As this TARGETjobs article describes, there’s an increasingly worrying disconnect between the job market and STEM graduates.
Recruiters and employers are underselling technical roles, undervaluing them both in terms of the presentation of such roles’ status and in terms of remuneration – even as STEM skills become more and more integral to the world we live in.
The way I see it, there are three major issues at play here.
STEM and pay
This BBC article describes the shortage of STEM teachers in Scotland. With STEM skills highly prized and often quite niche, salaries tend to be on the higher side – except, of course, in the teaching profession. How can this be combatted? We cannot, of course, raise salaries for STEM teachers and not for teachers of other subjects. The teaching profession has its work cut out to become an attractive proposition to STEM-qualified individuals.
STEM and status
Then there’s the question of how STEM-relevant jobs are marketed and packaged. We need to tap into the enthusiasm that we know people feel for these subjects, and express how these roles let that enthusiasm blossom. We need to make STEM-related roles look vocational, aspirational and desirable. STEM makes the world go round!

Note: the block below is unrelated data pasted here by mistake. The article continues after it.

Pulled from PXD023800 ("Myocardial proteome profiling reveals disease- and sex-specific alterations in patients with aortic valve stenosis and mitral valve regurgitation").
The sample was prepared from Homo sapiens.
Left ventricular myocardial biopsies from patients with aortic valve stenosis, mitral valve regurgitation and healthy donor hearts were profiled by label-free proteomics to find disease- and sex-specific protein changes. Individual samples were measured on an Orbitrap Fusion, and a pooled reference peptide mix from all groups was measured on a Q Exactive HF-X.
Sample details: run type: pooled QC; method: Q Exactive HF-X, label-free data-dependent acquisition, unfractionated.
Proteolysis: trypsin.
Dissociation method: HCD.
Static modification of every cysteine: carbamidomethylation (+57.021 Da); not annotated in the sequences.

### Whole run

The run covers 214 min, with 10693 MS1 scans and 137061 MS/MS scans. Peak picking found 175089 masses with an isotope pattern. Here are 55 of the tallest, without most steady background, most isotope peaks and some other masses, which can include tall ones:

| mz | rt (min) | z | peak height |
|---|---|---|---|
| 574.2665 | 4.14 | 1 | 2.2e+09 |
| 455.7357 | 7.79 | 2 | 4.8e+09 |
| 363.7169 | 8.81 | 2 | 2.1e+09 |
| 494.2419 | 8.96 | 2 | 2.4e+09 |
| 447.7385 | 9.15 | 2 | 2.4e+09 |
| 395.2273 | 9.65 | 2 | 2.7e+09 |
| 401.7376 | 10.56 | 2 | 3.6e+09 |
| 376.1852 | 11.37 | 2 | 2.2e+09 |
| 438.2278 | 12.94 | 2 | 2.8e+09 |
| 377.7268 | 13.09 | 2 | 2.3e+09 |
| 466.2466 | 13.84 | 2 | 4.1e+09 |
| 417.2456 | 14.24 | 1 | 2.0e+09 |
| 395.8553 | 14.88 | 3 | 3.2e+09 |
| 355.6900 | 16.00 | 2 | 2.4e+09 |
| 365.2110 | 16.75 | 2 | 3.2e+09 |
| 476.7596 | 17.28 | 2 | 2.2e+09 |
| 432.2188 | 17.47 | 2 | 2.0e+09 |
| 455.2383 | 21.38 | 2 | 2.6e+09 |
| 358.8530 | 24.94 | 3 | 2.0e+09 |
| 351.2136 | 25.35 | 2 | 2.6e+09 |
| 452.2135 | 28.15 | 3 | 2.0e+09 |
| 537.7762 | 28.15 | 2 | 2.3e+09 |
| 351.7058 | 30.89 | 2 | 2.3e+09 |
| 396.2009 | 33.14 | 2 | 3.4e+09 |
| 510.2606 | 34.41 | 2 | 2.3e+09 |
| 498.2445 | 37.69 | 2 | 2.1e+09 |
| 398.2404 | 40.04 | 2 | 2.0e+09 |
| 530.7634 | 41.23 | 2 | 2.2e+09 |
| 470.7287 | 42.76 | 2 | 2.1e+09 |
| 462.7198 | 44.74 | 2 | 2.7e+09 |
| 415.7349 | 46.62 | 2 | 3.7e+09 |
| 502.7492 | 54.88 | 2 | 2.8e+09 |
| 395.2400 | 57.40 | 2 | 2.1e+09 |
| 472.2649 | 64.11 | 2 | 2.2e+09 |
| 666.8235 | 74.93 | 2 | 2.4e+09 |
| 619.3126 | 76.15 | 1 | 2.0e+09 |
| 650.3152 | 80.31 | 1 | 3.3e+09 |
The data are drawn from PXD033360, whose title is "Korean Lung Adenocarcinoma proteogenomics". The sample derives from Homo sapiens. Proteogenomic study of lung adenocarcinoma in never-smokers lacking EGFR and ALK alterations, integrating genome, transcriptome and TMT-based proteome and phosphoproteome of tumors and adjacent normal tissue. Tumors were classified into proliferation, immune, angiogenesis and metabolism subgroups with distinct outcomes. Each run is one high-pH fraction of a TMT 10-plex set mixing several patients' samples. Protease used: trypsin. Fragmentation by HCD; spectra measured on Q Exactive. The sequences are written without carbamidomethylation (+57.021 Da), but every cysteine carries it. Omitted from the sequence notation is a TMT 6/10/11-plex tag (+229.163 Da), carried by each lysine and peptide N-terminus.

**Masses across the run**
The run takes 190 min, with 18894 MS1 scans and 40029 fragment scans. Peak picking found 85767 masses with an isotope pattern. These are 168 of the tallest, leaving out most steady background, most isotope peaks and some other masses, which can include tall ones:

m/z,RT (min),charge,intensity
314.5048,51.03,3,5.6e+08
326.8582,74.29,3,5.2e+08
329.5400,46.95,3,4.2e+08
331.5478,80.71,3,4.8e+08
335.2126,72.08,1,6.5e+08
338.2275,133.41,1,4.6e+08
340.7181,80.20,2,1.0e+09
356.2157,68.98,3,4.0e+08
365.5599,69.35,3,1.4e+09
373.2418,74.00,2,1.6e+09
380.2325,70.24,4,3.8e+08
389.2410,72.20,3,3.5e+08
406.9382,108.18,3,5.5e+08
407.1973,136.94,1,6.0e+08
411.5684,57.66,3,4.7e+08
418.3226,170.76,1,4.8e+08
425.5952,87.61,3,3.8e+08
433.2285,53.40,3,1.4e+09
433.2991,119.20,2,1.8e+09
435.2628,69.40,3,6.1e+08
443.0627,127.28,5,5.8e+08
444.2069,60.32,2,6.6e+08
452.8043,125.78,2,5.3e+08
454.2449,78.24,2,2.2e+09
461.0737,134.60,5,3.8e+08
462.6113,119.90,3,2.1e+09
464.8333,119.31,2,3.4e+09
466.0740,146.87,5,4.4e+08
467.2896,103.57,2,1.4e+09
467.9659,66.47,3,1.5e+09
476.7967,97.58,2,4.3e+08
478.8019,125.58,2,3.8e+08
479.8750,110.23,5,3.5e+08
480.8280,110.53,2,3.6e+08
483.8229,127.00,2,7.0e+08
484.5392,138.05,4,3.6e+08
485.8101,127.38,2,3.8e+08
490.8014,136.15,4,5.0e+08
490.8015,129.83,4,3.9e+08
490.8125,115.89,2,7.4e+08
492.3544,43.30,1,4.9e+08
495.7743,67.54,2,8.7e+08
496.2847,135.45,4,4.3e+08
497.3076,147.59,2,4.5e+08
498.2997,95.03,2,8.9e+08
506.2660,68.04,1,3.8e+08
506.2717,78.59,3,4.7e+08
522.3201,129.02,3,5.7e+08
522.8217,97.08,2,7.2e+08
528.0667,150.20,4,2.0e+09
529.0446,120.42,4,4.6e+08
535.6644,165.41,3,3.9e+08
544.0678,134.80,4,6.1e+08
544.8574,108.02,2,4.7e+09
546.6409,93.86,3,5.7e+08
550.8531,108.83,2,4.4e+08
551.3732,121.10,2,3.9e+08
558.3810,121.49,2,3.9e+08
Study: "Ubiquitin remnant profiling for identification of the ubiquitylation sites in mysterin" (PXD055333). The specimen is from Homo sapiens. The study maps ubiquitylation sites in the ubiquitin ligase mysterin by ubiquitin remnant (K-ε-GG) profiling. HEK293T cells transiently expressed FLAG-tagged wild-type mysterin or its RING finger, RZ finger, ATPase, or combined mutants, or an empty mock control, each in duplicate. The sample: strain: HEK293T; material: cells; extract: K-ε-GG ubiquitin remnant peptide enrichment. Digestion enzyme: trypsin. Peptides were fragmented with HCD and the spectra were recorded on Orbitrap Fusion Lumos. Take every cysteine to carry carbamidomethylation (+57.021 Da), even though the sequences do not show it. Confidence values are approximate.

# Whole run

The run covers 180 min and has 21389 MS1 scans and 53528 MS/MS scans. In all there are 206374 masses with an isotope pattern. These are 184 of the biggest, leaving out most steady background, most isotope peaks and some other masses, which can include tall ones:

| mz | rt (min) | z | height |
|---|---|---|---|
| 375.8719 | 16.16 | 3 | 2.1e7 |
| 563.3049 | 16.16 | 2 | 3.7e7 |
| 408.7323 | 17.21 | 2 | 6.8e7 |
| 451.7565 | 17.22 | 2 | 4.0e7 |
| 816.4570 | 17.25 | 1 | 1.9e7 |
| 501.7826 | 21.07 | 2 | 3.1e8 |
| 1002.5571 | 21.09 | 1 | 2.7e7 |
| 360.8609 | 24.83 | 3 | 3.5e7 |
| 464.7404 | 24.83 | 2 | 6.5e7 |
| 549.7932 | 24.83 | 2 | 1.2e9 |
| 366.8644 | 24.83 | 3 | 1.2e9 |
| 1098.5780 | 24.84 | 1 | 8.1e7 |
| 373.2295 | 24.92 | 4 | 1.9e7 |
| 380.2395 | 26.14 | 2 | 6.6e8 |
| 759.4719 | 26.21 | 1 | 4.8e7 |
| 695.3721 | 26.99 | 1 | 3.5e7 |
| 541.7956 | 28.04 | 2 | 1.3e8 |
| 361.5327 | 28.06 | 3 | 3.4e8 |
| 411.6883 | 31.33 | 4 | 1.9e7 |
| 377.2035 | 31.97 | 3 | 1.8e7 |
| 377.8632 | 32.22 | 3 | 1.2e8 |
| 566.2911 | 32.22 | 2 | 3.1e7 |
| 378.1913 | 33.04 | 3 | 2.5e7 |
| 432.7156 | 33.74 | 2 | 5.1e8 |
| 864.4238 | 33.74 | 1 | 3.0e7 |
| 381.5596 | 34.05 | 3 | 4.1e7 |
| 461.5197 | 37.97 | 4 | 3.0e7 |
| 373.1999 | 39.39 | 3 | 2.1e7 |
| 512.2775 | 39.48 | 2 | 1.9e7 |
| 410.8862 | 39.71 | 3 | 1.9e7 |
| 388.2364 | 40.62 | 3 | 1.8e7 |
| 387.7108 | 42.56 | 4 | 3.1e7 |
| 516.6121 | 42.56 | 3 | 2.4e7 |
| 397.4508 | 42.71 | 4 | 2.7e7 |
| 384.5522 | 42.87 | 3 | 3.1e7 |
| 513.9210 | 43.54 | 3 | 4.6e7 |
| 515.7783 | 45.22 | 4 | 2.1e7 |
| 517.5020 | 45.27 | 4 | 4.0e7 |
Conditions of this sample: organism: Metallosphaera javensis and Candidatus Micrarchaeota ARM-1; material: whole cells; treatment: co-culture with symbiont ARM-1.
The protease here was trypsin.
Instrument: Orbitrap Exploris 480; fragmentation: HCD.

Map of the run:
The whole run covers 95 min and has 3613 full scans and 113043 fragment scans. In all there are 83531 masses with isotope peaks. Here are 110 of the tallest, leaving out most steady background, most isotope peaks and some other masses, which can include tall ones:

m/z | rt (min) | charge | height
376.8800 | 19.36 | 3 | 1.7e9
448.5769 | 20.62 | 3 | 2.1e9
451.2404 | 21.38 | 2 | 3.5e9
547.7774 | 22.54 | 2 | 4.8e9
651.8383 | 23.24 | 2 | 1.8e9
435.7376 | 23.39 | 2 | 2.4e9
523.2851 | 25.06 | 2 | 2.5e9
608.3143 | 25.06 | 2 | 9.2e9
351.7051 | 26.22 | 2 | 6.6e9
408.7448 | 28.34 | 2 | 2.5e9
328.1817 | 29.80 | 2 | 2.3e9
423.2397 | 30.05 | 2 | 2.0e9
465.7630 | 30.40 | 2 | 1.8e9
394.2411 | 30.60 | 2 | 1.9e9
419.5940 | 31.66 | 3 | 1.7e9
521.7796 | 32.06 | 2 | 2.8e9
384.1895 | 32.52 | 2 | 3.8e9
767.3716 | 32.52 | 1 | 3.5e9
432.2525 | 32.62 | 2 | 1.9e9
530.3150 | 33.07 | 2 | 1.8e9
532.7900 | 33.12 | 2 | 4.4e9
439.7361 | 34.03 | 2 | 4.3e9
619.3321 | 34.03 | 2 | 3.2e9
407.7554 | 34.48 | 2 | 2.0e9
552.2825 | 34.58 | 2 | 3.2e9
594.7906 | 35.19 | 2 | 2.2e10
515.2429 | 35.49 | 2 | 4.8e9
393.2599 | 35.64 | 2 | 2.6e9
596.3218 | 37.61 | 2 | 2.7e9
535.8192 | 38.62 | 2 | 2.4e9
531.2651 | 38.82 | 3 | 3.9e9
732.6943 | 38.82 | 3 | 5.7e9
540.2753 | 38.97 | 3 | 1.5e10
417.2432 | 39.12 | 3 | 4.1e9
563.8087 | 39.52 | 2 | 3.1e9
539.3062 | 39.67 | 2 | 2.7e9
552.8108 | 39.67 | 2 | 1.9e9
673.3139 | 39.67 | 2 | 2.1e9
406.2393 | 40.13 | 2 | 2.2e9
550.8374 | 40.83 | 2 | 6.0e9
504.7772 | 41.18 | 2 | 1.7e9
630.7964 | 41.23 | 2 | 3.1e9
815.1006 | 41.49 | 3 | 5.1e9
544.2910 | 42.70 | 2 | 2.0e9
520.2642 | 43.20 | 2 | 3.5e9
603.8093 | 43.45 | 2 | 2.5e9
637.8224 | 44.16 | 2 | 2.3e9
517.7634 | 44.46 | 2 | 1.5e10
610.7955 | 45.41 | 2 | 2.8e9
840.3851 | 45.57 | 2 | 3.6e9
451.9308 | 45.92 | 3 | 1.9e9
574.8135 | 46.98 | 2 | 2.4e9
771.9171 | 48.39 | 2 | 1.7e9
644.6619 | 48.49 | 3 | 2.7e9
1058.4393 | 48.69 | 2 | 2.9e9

STEM and academia
The TARGETjobs article makes another observation that I think might be pertinent, noting that recruiters will often filter out candidates with a 2:2 degree. To me, this shows a lack of imagination on the part of the recruiter. The world is changing so quickly that relative ‘failure’ in examinations – systems that have been rigged up in what amounts to practically a different technological age – does not mean the candidate is unfit for roles in the modern STEM workplace. Of course, recruiters and HR teams need some way of narrowing things down, but it should really be by tests of their own design, rather than relying exclusively on formal academic results.
As a leader, are you encountering any issues around STEM? I’d love to hear how you’re getting on with it – do drop me an email.